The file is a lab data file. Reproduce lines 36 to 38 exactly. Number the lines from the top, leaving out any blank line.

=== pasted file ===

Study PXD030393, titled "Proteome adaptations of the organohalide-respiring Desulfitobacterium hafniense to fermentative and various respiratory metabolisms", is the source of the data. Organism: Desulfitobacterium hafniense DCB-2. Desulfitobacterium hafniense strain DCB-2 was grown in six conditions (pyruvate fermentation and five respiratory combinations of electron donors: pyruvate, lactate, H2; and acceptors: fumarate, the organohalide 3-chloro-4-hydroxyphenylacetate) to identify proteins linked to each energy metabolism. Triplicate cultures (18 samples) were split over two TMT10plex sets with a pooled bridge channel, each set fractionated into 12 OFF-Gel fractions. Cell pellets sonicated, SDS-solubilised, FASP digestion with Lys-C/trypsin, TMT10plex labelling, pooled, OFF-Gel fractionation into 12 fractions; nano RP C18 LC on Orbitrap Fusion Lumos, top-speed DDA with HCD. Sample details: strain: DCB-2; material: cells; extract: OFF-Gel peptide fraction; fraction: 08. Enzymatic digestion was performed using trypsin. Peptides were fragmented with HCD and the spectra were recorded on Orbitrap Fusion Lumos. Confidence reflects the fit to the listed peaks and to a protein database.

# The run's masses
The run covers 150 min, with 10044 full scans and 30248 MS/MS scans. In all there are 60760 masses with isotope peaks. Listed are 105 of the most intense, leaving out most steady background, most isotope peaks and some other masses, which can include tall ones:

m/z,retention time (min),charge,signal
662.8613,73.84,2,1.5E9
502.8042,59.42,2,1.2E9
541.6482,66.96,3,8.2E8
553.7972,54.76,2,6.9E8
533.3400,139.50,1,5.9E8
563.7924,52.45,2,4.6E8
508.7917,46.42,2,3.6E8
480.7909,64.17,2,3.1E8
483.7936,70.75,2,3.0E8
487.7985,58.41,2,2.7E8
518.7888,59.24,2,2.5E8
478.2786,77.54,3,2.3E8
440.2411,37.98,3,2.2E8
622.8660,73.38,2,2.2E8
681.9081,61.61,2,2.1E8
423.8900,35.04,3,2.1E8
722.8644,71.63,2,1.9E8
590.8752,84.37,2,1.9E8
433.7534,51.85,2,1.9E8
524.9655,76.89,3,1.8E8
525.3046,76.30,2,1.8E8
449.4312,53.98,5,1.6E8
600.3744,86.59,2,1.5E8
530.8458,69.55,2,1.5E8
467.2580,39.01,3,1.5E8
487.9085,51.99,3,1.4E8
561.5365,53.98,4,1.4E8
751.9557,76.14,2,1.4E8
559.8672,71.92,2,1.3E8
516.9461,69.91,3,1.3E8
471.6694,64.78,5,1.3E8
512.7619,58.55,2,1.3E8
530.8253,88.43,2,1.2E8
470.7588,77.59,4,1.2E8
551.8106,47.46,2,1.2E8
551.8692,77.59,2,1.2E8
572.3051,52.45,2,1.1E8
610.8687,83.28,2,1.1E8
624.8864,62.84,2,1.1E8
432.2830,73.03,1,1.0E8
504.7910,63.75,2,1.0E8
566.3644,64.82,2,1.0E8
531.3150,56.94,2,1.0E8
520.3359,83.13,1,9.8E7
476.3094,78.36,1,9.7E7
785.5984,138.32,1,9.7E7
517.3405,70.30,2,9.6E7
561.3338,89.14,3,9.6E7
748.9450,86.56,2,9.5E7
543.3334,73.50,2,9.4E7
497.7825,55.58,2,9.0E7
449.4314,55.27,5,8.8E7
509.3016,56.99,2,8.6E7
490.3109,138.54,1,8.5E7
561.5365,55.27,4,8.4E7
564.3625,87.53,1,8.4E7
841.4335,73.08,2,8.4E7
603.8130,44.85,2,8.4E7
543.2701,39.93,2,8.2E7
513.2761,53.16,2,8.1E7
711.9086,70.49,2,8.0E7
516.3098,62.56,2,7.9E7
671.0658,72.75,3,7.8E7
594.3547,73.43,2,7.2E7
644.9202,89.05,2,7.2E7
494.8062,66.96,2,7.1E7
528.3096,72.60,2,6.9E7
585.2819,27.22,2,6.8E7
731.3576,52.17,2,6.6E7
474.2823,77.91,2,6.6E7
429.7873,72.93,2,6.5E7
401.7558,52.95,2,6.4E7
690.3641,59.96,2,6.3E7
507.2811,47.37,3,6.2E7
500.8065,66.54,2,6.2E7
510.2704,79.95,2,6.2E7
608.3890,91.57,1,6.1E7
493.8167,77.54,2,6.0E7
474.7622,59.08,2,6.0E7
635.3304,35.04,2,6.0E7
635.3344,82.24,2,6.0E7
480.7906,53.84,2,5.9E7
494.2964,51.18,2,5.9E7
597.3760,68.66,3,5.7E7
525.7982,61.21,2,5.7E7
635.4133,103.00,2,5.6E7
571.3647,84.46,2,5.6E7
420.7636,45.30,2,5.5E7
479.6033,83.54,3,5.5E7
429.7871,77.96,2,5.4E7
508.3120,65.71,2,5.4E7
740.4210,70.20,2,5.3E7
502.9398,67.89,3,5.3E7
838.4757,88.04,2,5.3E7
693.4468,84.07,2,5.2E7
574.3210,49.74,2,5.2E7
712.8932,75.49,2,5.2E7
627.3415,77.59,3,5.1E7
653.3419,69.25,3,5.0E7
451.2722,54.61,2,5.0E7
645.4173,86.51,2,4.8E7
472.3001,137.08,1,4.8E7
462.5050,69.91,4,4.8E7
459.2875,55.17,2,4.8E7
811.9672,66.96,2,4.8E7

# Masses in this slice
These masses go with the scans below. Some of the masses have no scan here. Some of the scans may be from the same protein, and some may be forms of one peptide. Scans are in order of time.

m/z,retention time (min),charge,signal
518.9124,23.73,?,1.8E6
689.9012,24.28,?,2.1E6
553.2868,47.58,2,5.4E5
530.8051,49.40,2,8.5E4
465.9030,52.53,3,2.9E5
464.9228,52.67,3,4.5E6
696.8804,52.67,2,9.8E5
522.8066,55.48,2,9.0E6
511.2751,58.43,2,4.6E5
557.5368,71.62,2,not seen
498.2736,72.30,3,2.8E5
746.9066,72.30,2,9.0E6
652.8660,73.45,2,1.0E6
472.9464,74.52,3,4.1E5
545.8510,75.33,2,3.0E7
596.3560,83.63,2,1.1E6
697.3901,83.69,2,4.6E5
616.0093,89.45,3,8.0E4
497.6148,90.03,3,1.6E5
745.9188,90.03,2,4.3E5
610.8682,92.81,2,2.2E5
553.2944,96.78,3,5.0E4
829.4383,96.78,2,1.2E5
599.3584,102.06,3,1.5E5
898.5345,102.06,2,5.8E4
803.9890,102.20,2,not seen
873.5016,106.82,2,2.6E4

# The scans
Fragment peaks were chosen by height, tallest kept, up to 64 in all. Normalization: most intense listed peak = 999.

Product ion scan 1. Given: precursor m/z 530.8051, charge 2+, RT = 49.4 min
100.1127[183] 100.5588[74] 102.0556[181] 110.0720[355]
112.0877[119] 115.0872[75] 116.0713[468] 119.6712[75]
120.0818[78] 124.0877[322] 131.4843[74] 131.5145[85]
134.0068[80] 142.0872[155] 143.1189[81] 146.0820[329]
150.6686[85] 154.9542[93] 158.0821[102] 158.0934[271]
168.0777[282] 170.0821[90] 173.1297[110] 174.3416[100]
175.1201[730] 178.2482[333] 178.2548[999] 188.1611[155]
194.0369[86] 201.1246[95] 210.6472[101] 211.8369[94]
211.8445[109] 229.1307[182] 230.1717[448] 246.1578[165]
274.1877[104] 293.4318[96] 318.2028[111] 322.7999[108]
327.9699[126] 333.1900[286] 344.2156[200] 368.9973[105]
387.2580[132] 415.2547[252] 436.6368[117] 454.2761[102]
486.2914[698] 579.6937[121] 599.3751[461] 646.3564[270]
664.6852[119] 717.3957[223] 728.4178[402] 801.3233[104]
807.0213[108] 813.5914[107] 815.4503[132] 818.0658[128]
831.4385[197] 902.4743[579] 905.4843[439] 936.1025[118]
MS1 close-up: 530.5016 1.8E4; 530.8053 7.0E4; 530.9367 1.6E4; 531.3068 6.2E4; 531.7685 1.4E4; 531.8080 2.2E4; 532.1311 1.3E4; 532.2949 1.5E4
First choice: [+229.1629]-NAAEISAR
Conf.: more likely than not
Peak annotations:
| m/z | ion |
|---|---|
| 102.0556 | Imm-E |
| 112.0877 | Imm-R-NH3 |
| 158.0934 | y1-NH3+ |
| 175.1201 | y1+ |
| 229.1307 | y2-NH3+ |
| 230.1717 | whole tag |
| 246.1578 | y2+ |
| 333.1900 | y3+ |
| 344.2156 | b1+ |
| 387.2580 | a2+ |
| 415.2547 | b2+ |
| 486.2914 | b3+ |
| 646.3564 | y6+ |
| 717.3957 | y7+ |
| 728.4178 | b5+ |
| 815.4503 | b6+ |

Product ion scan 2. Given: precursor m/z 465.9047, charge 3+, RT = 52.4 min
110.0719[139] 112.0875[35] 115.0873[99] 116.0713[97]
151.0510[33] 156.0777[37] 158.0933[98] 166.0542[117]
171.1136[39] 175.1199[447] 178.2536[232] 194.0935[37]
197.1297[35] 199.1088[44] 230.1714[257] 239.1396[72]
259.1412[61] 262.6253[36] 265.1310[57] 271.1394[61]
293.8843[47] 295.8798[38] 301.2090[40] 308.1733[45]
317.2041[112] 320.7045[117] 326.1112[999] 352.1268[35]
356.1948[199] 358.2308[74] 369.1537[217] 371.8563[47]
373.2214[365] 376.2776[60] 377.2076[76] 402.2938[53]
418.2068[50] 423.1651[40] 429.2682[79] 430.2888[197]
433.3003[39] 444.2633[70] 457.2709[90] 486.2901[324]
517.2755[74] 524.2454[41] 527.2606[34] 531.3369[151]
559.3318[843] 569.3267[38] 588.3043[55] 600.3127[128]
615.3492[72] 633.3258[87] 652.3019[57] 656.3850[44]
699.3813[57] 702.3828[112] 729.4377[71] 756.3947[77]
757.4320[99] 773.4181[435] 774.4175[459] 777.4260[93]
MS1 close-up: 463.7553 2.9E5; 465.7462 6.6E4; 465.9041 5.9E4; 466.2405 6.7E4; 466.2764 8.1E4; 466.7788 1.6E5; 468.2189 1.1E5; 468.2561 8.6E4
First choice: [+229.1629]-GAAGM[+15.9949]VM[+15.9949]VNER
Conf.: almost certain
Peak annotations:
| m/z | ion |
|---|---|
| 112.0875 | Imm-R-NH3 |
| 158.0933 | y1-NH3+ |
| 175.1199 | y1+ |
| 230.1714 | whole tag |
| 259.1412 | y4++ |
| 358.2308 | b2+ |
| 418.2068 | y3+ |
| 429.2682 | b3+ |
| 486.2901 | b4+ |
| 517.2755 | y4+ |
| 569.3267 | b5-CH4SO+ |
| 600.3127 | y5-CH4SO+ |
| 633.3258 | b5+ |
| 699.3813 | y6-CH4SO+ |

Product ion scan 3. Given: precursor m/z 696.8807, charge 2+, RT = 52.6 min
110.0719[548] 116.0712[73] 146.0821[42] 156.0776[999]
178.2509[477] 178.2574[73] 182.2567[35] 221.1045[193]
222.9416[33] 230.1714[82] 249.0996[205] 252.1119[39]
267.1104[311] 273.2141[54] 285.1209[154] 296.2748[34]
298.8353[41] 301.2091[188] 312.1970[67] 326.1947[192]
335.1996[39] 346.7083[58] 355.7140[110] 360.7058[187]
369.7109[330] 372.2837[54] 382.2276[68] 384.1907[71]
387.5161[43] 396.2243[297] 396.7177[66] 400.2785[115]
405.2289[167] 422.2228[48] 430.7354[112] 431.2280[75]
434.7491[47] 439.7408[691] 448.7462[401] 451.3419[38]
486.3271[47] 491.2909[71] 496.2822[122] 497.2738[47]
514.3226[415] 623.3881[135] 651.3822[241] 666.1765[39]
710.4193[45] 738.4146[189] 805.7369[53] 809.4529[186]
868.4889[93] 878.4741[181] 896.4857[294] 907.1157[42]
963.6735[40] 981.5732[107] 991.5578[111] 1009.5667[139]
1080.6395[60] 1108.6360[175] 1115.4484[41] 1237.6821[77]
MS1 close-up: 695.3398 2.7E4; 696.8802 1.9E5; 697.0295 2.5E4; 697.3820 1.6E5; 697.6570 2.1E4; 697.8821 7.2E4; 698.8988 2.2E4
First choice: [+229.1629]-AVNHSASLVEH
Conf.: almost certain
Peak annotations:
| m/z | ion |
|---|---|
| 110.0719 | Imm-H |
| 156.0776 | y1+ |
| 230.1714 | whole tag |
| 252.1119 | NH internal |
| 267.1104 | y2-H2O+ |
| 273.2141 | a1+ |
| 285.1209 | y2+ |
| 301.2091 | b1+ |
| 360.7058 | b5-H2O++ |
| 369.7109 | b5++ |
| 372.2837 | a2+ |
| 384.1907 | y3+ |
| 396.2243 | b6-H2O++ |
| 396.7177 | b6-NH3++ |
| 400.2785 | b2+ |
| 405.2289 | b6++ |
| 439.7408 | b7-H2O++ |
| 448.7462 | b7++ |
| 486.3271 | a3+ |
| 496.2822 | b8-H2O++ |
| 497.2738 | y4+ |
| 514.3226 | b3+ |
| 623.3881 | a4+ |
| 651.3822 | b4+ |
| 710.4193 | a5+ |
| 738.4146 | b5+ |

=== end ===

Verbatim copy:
512.7619,58.55,2,1.3E8
530.8253,88.43,2,1.2E8
470.7588,77.59,4,1.2E8